Local authorities should strive to be more ethical and place-sensitive when buying goods and services, a think-tank has said.
A new report from Localis urged local authorities to use their spending power to promote ethical outcomes and benefit their communities.
Councils spent more than £180bn on goods and services from third parties in the last three years.
Localis chief executive, Jonathan Werran, said: ‘Procurement has been very much a criminally-neglected art, whose skills and potential impact are more vital now than ever post-Brexit.
‘The extent to which better public service commissioning can improve public efficiency and social benefits to communities is seen as a niche issue.
'But, nearly a decade after the Social Value Act, as a positive force for shaping and improving the daily life of ordinary people everywhere, it can’t be bettered.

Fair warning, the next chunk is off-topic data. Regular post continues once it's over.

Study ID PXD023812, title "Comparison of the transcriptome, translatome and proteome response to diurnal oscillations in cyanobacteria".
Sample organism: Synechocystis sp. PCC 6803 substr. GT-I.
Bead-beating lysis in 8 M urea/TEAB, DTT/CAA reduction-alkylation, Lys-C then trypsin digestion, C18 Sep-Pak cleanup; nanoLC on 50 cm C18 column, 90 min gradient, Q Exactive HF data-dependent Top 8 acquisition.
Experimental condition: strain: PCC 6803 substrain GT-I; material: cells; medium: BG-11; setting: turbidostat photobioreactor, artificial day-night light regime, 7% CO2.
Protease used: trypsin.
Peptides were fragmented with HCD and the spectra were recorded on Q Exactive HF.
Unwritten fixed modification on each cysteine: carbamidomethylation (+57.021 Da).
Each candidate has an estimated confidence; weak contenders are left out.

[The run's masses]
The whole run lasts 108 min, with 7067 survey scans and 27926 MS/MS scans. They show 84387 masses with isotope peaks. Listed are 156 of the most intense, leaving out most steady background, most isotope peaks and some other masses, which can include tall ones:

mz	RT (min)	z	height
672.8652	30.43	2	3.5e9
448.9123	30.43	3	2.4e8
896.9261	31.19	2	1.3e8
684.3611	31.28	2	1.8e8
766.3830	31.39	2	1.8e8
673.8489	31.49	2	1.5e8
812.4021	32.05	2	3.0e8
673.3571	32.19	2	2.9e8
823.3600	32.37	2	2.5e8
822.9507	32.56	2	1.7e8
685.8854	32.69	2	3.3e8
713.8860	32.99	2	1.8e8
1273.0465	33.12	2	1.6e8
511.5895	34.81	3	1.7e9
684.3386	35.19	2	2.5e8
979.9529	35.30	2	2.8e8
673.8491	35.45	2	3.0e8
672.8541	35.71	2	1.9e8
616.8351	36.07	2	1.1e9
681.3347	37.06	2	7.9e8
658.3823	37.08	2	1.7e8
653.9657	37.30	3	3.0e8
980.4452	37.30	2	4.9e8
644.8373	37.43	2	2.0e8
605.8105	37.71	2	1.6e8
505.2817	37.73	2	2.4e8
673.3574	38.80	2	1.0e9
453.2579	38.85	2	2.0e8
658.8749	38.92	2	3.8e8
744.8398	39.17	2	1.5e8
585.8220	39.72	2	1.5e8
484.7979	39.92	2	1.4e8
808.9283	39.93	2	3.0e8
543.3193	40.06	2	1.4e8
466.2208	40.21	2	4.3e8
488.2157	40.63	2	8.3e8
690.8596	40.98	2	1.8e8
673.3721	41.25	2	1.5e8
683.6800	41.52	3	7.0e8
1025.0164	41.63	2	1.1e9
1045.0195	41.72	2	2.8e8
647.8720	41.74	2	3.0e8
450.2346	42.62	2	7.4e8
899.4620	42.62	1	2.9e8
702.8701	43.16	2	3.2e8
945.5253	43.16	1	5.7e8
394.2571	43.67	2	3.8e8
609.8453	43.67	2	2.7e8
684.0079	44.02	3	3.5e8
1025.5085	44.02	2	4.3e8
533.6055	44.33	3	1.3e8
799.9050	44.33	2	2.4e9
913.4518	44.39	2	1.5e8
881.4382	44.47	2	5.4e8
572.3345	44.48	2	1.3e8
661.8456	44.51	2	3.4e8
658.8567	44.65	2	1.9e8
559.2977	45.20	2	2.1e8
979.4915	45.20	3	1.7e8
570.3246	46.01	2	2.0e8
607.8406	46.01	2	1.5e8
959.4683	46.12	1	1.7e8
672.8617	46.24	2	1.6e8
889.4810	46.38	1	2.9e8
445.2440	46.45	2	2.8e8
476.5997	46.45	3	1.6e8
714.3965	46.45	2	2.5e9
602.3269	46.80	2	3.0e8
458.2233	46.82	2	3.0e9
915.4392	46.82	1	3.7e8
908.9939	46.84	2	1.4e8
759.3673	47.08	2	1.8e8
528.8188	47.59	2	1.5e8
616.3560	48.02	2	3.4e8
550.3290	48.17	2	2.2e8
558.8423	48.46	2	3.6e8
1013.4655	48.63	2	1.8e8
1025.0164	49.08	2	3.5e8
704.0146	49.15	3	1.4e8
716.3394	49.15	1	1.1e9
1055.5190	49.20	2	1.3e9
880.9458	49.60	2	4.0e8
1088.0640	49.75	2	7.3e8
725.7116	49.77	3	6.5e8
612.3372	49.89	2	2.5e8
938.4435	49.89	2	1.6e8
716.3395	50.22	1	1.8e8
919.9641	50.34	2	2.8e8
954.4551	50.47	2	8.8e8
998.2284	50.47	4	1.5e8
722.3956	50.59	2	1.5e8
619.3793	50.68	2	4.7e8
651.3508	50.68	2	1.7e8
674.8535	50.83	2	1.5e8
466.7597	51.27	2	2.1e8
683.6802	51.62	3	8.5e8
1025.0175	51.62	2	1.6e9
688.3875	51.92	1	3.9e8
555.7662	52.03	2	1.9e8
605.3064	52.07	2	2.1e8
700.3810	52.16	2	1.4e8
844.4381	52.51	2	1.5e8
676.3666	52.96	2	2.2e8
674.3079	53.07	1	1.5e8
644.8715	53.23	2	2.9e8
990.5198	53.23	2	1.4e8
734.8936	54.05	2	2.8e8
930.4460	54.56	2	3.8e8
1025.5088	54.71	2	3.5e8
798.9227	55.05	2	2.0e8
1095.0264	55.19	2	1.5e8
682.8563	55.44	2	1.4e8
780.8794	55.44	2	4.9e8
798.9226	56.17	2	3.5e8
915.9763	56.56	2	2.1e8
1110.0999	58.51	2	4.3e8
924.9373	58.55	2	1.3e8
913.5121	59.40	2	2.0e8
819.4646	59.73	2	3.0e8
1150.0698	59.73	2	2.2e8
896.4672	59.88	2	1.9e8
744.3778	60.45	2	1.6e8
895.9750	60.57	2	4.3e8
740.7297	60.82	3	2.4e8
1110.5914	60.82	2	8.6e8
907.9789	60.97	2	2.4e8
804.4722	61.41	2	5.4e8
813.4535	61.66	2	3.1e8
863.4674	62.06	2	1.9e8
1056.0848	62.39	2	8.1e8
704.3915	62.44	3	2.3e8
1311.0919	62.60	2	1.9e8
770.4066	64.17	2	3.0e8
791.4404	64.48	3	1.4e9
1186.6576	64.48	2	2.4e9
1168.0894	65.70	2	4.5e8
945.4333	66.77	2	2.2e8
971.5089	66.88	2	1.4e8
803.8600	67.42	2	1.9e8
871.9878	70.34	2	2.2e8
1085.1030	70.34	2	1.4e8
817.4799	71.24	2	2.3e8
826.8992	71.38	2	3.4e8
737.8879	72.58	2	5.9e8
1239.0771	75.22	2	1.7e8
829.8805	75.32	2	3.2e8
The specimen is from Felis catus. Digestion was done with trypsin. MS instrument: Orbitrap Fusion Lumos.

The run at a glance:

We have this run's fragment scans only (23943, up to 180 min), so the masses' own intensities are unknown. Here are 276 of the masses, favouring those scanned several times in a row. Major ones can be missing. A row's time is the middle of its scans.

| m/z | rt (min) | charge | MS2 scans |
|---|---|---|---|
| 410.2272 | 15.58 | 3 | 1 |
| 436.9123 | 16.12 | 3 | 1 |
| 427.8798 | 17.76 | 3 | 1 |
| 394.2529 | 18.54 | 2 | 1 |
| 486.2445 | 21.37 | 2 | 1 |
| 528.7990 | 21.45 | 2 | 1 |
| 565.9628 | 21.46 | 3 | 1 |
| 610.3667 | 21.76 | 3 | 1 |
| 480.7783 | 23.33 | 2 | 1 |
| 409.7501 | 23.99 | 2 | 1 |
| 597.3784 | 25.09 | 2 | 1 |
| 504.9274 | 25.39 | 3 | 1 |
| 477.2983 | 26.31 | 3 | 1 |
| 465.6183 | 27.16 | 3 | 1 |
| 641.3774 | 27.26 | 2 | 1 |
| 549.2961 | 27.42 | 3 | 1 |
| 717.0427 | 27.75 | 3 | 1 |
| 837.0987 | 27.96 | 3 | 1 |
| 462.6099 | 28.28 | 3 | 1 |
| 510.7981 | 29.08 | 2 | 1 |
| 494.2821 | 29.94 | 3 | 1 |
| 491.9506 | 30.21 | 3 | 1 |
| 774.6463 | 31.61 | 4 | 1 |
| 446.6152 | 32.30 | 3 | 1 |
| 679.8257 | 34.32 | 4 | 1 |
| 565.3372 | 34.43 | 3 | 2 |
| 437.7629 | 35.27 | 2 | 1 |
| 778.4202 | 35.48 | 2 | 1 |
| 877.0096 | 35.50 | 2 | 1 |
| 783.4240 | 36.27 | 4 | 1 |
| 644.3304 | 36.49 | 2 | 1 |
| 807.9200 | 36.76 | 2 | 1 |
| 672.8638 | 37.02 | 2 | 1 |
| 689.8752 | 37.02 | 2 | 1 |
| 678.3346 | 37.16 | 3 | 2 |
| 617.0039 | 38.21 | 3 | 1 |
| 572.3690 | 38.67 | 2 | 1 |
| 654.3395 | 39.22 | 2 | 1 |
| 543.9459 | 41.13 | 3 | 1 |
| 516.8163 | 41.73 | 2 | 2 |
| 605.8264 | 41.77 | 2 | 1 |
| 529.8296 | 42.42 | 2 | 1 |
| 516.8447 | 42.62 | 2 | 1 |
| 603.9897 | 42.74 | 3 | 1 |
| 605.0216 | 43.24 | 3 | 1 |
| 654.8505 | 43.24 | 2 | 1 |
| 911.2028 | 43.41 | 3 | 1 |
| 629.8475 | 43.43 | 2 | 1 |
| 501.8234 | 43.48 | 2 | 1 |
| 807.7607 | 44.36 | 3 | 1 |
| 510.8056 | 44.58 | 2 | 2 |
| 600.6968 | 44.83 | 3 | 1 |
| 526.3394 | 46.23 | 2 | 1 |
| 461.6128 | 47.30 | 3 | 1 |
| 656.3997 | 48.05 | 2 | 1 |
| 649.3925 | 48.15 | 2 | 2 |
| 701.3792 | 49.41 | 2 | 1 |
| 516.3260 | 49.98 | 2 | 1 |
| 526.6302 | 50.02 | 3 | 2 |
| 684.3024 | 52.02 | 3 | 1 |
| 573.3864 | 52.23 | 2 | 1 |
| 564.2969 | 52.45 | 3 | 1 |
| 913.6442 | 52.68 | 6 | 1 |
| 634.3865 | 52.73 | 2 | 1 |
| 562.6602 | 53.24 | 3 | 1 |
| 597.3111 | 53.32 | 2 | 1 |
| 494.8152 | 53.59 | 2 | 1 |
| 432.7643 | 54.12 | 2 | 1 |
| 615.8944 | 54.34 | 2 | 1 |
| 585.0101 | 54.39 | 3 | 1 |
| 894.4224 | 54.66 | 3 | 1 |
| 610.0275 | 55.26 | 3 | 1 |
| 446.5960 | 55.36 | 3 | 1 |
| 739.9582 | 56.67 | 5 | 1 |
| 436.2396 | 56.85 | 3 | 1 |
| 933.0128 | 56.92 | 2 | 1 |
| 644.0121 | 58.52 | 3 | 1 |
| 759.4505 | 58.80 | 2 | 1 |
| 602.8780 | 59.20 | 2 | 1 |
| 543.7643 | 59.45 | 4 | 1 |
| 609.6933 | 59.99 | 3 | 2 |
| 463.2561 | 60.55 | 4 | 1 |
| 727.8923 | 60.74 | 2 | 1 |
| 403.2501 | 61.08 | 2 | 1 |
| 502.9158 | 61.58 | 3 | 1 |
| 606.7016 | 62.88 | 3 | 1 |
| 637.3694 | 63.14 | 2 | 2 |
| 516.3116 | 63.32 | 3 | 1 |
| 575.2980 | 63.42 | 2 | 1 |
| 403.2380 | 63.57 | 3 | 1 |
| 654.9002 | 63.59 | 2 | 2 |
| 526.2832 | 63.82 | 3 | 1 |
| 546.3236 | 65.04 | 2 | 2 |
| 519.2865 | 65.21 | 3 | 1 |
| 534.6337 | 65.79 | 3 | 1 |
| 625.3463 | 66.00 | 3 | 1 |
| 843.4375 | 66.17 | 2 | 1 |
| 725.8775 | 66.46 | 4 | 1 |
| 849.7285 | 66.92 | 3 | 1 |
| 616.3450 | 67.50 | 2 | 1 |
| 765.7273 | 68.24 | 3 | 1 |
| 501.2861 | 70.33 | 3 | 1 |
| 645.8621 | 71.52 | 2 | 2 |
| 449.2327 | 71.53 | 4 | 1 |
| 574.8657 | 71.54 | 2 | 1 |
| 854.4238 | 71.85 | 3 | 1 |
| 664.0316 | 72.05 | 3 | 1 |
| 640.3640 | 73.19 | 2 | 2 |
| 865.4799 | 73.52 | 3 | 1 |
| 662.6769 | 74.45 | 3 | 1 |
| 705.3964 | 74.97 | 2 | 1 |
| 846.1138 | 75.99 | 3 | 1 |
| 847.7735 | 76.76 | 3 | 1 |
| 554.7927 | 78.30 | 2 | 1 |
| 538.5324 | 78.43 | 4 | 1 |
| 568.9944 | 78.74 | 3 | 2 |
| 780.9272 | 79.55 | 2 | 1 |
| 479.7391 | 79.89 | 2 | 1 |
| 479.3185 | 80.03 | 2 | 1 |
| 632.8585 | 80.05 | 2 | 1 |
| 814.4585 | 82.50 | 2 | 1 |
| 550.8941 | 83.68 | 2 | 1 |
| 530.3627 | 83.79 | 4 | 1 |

‘The trick for the next decade will be to boost the value of the local pound in making local economies stronger for people and places – whether through better local wages or enhanced skills acquisition for jobs in the age of net-zero.’
Localis researcher and report author, Callin McLinden, added: ‘Public procurement has immense potential for recovery and levelling up – and now finds itself in its most exciting, yet precarious, moment for decades.'
Local government must mark a decade of social value with purpose-driven procurement, writes Mr Werran